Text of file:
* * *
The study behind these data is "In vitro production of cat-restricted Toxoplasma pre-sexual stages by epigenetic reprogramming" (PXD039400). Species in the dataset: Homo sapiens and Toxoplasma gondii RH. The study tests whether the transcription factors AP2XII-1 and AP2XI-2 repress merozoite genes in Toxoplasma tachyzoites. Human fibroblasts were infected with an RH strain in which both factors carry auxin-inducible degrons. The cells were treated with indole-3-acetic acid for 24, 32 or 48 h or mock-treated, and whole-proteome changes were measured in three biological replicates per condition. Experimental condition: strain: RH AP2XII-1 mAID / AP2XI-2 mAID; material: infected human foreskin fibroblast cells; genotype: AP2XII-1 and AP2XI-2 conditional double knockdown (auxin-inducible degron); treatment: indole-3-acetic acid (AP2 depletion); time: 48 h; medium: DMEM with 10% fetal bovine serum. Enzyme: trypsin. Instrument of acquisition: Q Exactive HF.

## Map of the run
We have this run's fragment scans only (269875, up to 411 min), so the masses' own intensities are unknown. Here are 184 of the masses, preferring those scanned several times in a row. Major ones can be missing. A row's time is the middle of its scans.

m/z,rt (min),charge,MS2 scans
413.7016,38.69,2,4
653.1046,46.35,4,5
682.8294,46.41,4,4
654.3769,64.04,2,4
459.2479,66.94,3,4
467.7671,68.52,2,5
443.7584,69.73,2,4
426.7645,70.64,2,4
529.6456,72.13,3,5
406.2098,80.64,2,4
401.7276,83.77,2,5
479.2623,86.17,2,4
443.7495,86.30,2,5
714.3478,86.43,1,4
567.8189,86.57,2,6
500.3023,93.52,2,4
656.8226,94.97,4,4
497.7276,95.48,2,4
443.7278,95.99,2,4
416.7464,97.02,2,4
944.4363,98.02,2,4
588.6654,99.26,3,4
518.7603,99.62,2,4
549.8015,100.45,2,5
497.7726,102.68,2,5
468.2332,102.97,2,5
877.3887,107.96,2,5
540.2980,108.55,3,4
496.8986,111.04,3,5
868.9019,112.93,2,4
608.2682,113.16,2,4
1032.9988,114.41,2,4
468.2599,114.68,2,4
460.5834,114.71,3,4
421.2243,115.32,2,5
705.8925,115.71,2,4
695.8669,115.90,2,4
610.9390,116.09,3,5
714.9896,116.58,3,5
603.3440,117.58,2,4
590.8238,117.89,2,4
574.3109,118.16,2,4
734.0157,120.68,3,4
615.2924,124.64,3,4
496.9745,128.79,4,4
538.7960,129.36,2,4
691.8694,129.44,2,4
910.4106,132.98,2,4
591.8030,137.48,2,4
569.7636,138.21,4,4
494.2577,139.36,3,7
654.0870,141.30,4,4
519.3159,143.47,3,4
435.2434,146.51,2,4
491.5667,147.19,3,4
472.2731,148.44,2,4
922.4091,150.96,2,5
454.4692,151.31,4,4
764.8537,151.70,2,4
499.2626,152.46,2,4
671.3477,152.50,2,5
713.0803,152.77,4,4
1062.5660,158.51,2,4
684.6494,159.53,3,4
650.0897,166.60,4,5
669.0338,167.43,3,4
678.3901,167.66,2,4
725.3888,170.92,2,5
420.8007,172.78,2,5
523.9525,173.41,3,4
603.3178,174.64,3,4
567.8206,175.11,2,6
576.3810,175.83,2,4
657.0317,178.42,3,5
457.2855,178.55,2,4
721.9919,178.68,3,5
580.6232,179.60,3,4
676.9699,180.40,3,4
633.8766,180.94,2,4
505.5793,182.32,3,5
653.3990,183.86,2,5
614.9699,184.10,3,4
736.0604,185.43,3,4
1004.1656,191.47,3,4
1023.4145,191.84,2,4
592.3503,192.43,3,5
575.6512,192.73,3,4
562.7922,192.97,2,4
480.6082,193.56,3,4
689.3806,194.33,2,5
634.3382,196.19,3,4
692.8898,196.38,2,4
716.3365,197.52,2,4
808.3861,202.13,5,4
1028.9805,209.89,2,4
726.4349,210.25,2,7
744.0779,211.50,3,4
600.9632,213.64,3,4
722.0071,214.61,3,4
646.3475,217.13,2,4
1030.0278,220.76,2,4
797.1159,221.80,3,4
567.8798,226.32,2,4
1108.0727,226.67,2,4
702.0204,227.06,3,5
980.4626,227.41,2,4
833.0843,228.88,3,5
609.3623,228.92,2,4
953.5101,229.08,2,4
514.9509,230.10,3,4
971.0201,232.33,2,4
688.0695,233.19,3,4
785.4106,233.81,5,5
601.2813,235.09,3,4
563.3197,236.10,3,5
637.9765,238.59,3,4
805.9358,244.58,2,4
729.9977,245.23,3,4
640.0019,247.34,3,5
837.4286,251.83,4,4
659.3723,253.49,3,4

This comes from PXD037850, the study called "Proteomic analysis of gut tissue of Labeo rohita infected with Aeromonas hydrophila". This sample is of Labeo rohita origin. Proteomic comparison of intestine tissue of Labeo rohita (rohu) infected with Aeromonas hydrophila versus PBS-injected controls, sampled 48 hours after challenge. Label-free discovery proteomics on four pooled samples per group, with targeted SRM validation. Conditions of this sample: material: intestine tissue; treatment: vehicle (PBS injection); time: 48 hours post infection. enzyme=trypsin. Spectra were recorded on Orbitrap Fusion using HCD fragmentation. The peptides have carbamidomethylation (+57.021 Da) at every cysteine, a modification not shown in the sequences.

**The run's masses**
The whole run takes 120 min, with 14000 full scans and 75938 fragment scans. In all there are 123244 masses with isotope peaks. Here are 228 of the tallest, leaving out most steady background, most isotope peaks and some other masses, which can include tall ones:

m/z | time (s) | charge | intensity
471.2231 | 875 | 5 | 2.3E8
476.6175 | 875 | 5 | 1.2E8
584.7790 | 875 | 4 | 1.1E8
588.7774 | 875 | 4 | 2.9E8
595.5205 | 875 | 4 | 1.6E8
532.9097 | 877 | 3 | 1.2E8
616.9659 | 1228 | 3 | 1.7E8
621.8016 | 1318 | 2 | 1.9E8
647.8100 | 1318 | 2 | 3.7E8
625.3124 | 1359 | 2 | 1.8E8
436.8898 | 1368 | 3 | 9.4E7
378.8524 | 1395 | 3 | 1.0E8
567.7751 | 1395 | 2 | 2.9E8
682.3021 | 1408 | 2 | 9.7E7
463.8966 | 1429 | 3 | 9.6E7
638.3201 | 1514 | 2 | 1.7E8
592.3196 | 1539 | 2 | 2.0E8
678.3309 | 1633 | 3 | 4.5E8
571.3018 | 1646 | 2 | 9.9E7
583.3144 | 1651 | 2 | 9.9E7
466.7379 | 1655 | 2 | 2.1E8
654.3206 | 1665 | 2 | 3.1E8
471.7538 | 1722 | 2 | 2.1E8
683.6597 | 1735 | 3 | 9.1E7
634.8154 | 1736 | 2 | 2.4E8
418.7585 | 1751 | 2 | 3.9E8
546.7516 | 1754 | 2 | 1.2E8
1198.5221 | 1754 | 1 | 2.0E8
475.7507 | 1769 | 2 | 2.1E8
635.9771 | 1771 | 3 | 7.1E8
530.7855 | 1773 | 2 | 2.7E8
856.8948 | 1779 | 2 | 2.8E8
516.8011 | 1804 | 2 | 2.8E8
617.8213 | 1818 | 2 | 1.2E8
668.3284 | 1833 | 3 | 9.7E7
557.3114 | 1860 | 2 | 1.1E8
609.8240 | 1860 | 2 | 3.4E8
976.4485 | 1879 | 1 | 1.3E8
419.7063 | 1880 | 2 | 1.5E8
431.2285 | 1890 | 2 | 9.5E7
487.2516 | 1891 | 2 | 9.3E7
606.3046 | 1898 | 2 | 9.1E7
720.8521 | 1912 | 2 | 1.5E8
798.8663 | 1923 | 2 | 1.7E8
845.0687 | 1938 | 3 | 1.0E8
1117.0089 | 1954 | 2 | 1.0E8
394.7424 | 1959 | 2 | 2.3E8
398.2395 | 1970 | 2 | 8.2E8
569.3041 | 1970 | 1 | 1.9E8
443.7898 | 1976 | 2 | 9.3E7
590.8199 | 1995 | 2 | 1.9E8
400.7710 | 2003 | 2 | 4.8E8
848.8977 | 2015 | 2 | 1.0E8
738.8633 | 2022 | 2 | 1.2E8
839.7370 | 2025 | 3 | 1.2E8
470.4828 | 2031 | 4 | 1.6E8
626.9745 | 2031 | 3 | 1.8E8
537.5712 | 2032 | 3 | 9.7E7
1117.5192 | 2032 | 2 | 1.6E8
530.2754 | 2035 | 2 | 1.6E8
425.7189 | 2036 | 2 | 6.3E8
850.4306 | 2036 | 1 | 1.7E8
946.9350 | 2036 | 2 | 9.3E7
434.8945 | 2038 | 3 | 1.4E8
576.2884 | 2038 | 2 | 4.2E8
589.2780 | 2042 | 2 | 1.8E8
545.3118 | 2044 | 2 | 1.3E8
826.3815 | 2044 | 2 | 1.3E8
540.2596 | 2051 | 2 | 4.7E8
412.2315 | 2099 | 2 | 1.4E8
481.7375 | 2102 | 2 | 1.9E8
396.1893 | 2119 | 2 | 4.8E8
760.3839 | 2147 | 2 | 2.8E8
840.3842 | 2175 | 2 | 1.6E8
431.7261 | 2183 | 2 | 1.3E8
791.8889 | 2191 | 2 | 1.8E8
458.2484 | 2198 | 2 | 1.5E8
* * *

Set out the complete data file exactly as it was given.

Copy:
The study behind these data is "In vitro production of cat-restricted Toxoplasma pre-sexual stages by epigenetic reprogramming" (PXD039400). Species in the dataset: Homo sapiens and Toxoplasma gondii RH. The study tests whether the transcription factors AP2XII-1 and AP2XI-2 repress merozoite genes in Toxoplasma tachyzoites. Human fibroblasts were infected with an RH strain in which both factors carry auxin-inducible degrons. The cells were treated with indole-3-acetic acid for 24, 32 or 48 h or mock-treated, and whole-proteome changes were measured in three biological replicates per condition. Experimental condition: strain: RH AP2XII-1 mAID / AP2XI-2 mAID; material: infected human foreskin fibroblast cells; genotype: AP2XII-1 and AP2XI-2 conditional double knockdown (auxin-inducible degron); treatment: indole-3-acetic acid (AP2 depletion); time: 48 h; medium: DMEM with 10% fetal bovine serum. Enzyme: trypsin. Instrument of acquisition: Q Exactive HF.

## Map of the run
We have this run's fragment scans only (269875, up to 411 min), so the masses' own intensities are unknown. Here are 184 of the masses, preferring those scanned several times in a row. Major ones can be missing. A row's time is the middle of its scans.

m/z,rt (min),charge,MS2 scans
413.7016,38.69,2,4
653.1046,46.35,4,5
682.8294,46.41,4,4
654.3769,64.04,2,4
459.2479,66.94,3,4
467.7671,68.52,2,5
443.7584,69.73,2,4
426.7645,70.64,2,4
529.6456,72.13,3,5
406.2098,80.64,2,4
401.7276,83.77,2,5
479.2623,86.17,2,4
443.7495,86.30,2,5
714.3478,86.43,1,4
567.8189,86.57,2,6
500.3023,93.52,2,4
656.8226,94.97,4,4
497.7276,95.48,2,4
443.7278,95.99,2,4
416.7464,97.02,2,4
944.4363,98.02,2,4
588.6654,99.26,3,4
518.7603,99.62,2,4
549.8015,100.45,2,5
497.7726,102.68,2,5
468.2332,102.97,2,5
877.3887,107.96,2,5
540.2980,108.55,3,4
496.8986,111.04,3,5
868.9019,112.93,2,4
608.2682,113.16,2,4
1032.9988,114.41,2,4
468.2599,114.68,2,4
460.5834,114.71,3,4
421.2243,115.32,2,5
705.8925,115.71,2,4
695.8669,115.90,2,4
610.9390,116.09,3,5
714.9896,116.58,3,5
603.3440,117.58,2,4
590.8238,117.89,2,4
574.3109,118.16,2,4
734.0157,120.68,3,4
615.2924,124.64,3,4
496.9745,128.79,4,4
538.7960,129.36,2,4
691.8694,129.44,2,4
910.4106,132.98,2,4
591.8030,137.48,2,4
569.7636,138.21,4,4
494.2577,139.36,3,7
654.0870,141.30,4,4
519.3159,143.47,3,4
435.2434,146.51,2,4
491.5667,147.19,3,4
472.2731,148.44,2,4
922.4091,150.96,2,5
454.4692,151.31,4,4
764.8537,151.70,2,4
499.2626,152.46,2,4
671.3477,152.50,2,5
713.0803,152.77,4,4
1062.5660,158.51,2,4
684.6494,159.53,3,4
650.0897,166.60,4,5
669.0338,167.43,3,4
678.3901,167.66,2,4
725.3888,170.92,2,5
420.8007,172.78,2,5
523.9525,173.41,3,4
603.3178,174.64,3,4
567.8206,175.11,2,6
576.3810,175.83,2,4
657.0317,178.42,3,5
457.2855,178.55,2,4
721.9919,178.68,3,5
580.6232,179.60,3,4
676.9699,180.40,3,4
633.8766,180.94,2,4
505.5793,182.32,3,5
653.3990,183.86,2,5
614.9699,184.10,3,4
736.0604,185.43,3,4
1004.1656,191.47,3,4
1023.4145,191.84,2,4
592.3503,192.43,3,5
575.6512,192.73,3,4
562.7922,192.97,2,4
480.6082,193.56,3,4
689.3806,194.33,2,5
634.3382,196.19,3,4
692.8898,196.38,2,4
716.3365,197.52,2,4
808.3861,202.13,5,4
1028.9805,209.89,2,4
726.4349,210.25,2,7
744.0779,211.50,3,4
600.9632,213.64,3,4
722.0071,214.61,3,4
646.3475,217.13,2,4
1030.0278,220.76,2,4
797.1159,221.80,3,4
567.8798,226.32,2,4
1108.0727,226.67,2,4
702.0204,227.06,3,5
980.4626,227.41,2,4
833.0843,228.88,3,5
609.3623,228.92,2,4
953.5101,229.08,2,4
514.9509,230.10,3,4
971.0201,232.33,2,4
688.0695,233.19,3,4
785.4106,233.81,5,5
601.2813,235.09,3,4
563.3197,236.10,3,5
637.9765,238.59,3,4
805.9358,244.58,2,4
729.9977,245.23,3,4
640.0019,247.34,3,5
837.4286,251.83,4,4
659.3723,253.49,3,4

This comes from PXD037850, the study called "Proteomic analysis of gut tissue of Labeo rohita infected with Aeromonas hydrophila". This sample is of Labeo rohita origin. Proteomic comparison of intestine tissue of Labeo rohita (rohu) infected with Aeromonas hydrophila versus PBS-injected controls, sampled 48 hours after challenge. Label-free discovery proteomics on four pooled samples per group, with targeted SRM validation. Conditions of this sample: material: intestine tissue; treatment: vehicle (PBS injection); time: 48 hours post infection. enzyme=trypsin. Spectra were recorded on Orbitrap Fusion using HCD fragmentation. The peptides have carbamidomethylation (+57.021 Da) at every cysteine, a modification not shown in the sequences.

**The run's masses**
The whole run takes 120 min, with 14000 full scans and 75938 fragment scans. In all there are 123244 masses with isotope peaks. Here are 228 of the tallest, leaving out most steady background, most isotope peaks and some other masses, which can include tall ones:

m/z | time (s) | charge | intensity
471.2231 | 875 | 5 | 2.3E8
476.6175 | 875 | 5 | 1.2E8
584.7790 | 875 | 4 | 1.1E8
588.7774 | 875 | 4 | 2.9E8
595.5205 | 875 | 4 | 1.6E8
532.9097 | 877 | 3 | 1.2E8
616.9659 | 1228 | 3 | 1.7E8
621.8016 | 1318 | 2 | 1.9E8
647.8100 | 1318 | 2 | 3.7E8
625.3124 | 1359 | 2 | 1.8E8
436.8898 | 1368 | 3 | 9.4E7
378.8524 | 1395 | 3 | 1.0E8
567.7751 | 1395 | 2 | 2.9E8
682.3021 | 1408 | 2 | 9.7E7
463.8966 | 1429 | 3 | 9.6E7
638.3201 | 1514 | 2 | 1.7E8
592.3196 | 1539 | 2 | 2.0E8
678.3309 | 1633 | 3 | 4.5E8
571.3018 | 1646 | 2 | 9.9E7
583.3144 | 1651 | 2 | 9.9E7
466.7379 | 1655 | 2 | 2.1E8
654.3206 | 1665 | 2 | 3.1E8
471.7538 | 1722 | 2 | 2.1E8
683.6597 | 1735 | 3 | 9.1E7
634.8154 | 1736 | 2 | 2.4E8
418.7585 | 1751 | 2 | 3.9E8
546.7516 | 1754 | 2 | 1.2E8
1198.5221 | 1754 | 1 | 2.0E8
475.7507 | 1769 | 2 | 2.1E8
635.9771 | 1771 | 3 | 7.1E8
530.7855 | 1773 | 2 | 2.7E8
856.8948 | 1779 | 2 | 2.8E8
516.8011 | 1804 | 2 | 2.8E8
617.8213 | 1818 | 2 | 1.2E8
668.3284 | 1833 | 3 | 9.7E7
557.3114 | 1860 | 2 | 1.1E8
609.8240 | 1860 | 2 | 3.4E8
976.4485 | 1879 | 1 | 1.3E8
419.7063 | 1880 | 2 | 1.5E8
431.2285 | 1890 | 2 | 9.5E7
487.2516 | 1891 | 2 | 9.3E7
606.3046 | 1898 | 2 | 9.1E7
720.8521 | 1912 | 2 | 1.5E8
798.8663 | 1923 | 2 | 1.7E8
845.0687 | 1938 | 3 | 1.0E8
1117.0089 | 1954 | 2 | 1.0E8
394.7424 | 1959 | 2 | 2.3E8
398.2395 | 1970 | 2 | 8.2E8
569.3041 | 1970 | 1 | 1.9E8
443.7898 | 1976 | 2 | 9.3E7
590.8199 | 1995 | 2 | 1.9E8
400.7710 | 2003 | 2 | 4.8E8
848.8977 | 2015 | 2 | 1.0E8
738.8633 | 2022 | 2 | 1.2E8
839.7370 | 2025 | 3 | 1.2E8
470.4828 | 2031 | 4 | 1.6E8
626.9745 | 2031 | 3 | 1.8E8
537.5712 | 2032 | 3 | 9.7E7
1117.5192 | 2032 | 2 | 1.6E8
530.2754 | 2035 | 2 | 1.6E8
425.7189 | 2036 | 2 | 6.3E8
850.4306 | 2036 | 1 | 1.7E8
946.9350 | 2036 | 2 | 9.3E7
434.8945 | 2038 | 3 | 1.4E8
576.2884 | 2038 | 2 | 4.2E8
589.2780 | 2042 | 2 | 1.8E8
545.3118 | 2044 | 2 | 1.3E8
826.3815 | 2044 | 2 | 1.3E8
540.2596 | 2051 | 2 | 4.7E8
412.2315 | 2099 | 2 | 1.4E8
481.7375 | 2102 | 2 | 1.9E8
396.1893 | 2119 | 2 | 4.8E8
760.3839 | 2147 | 2 | 2.8E8
840.3842 | 2175 | 2 | 1.6E8
431.7261 | 2183 | 2 | 1.3E8
791.8889 | 2191 | 2 | 1.8E8
458.2484 | 2198 | 2 | 1.5E8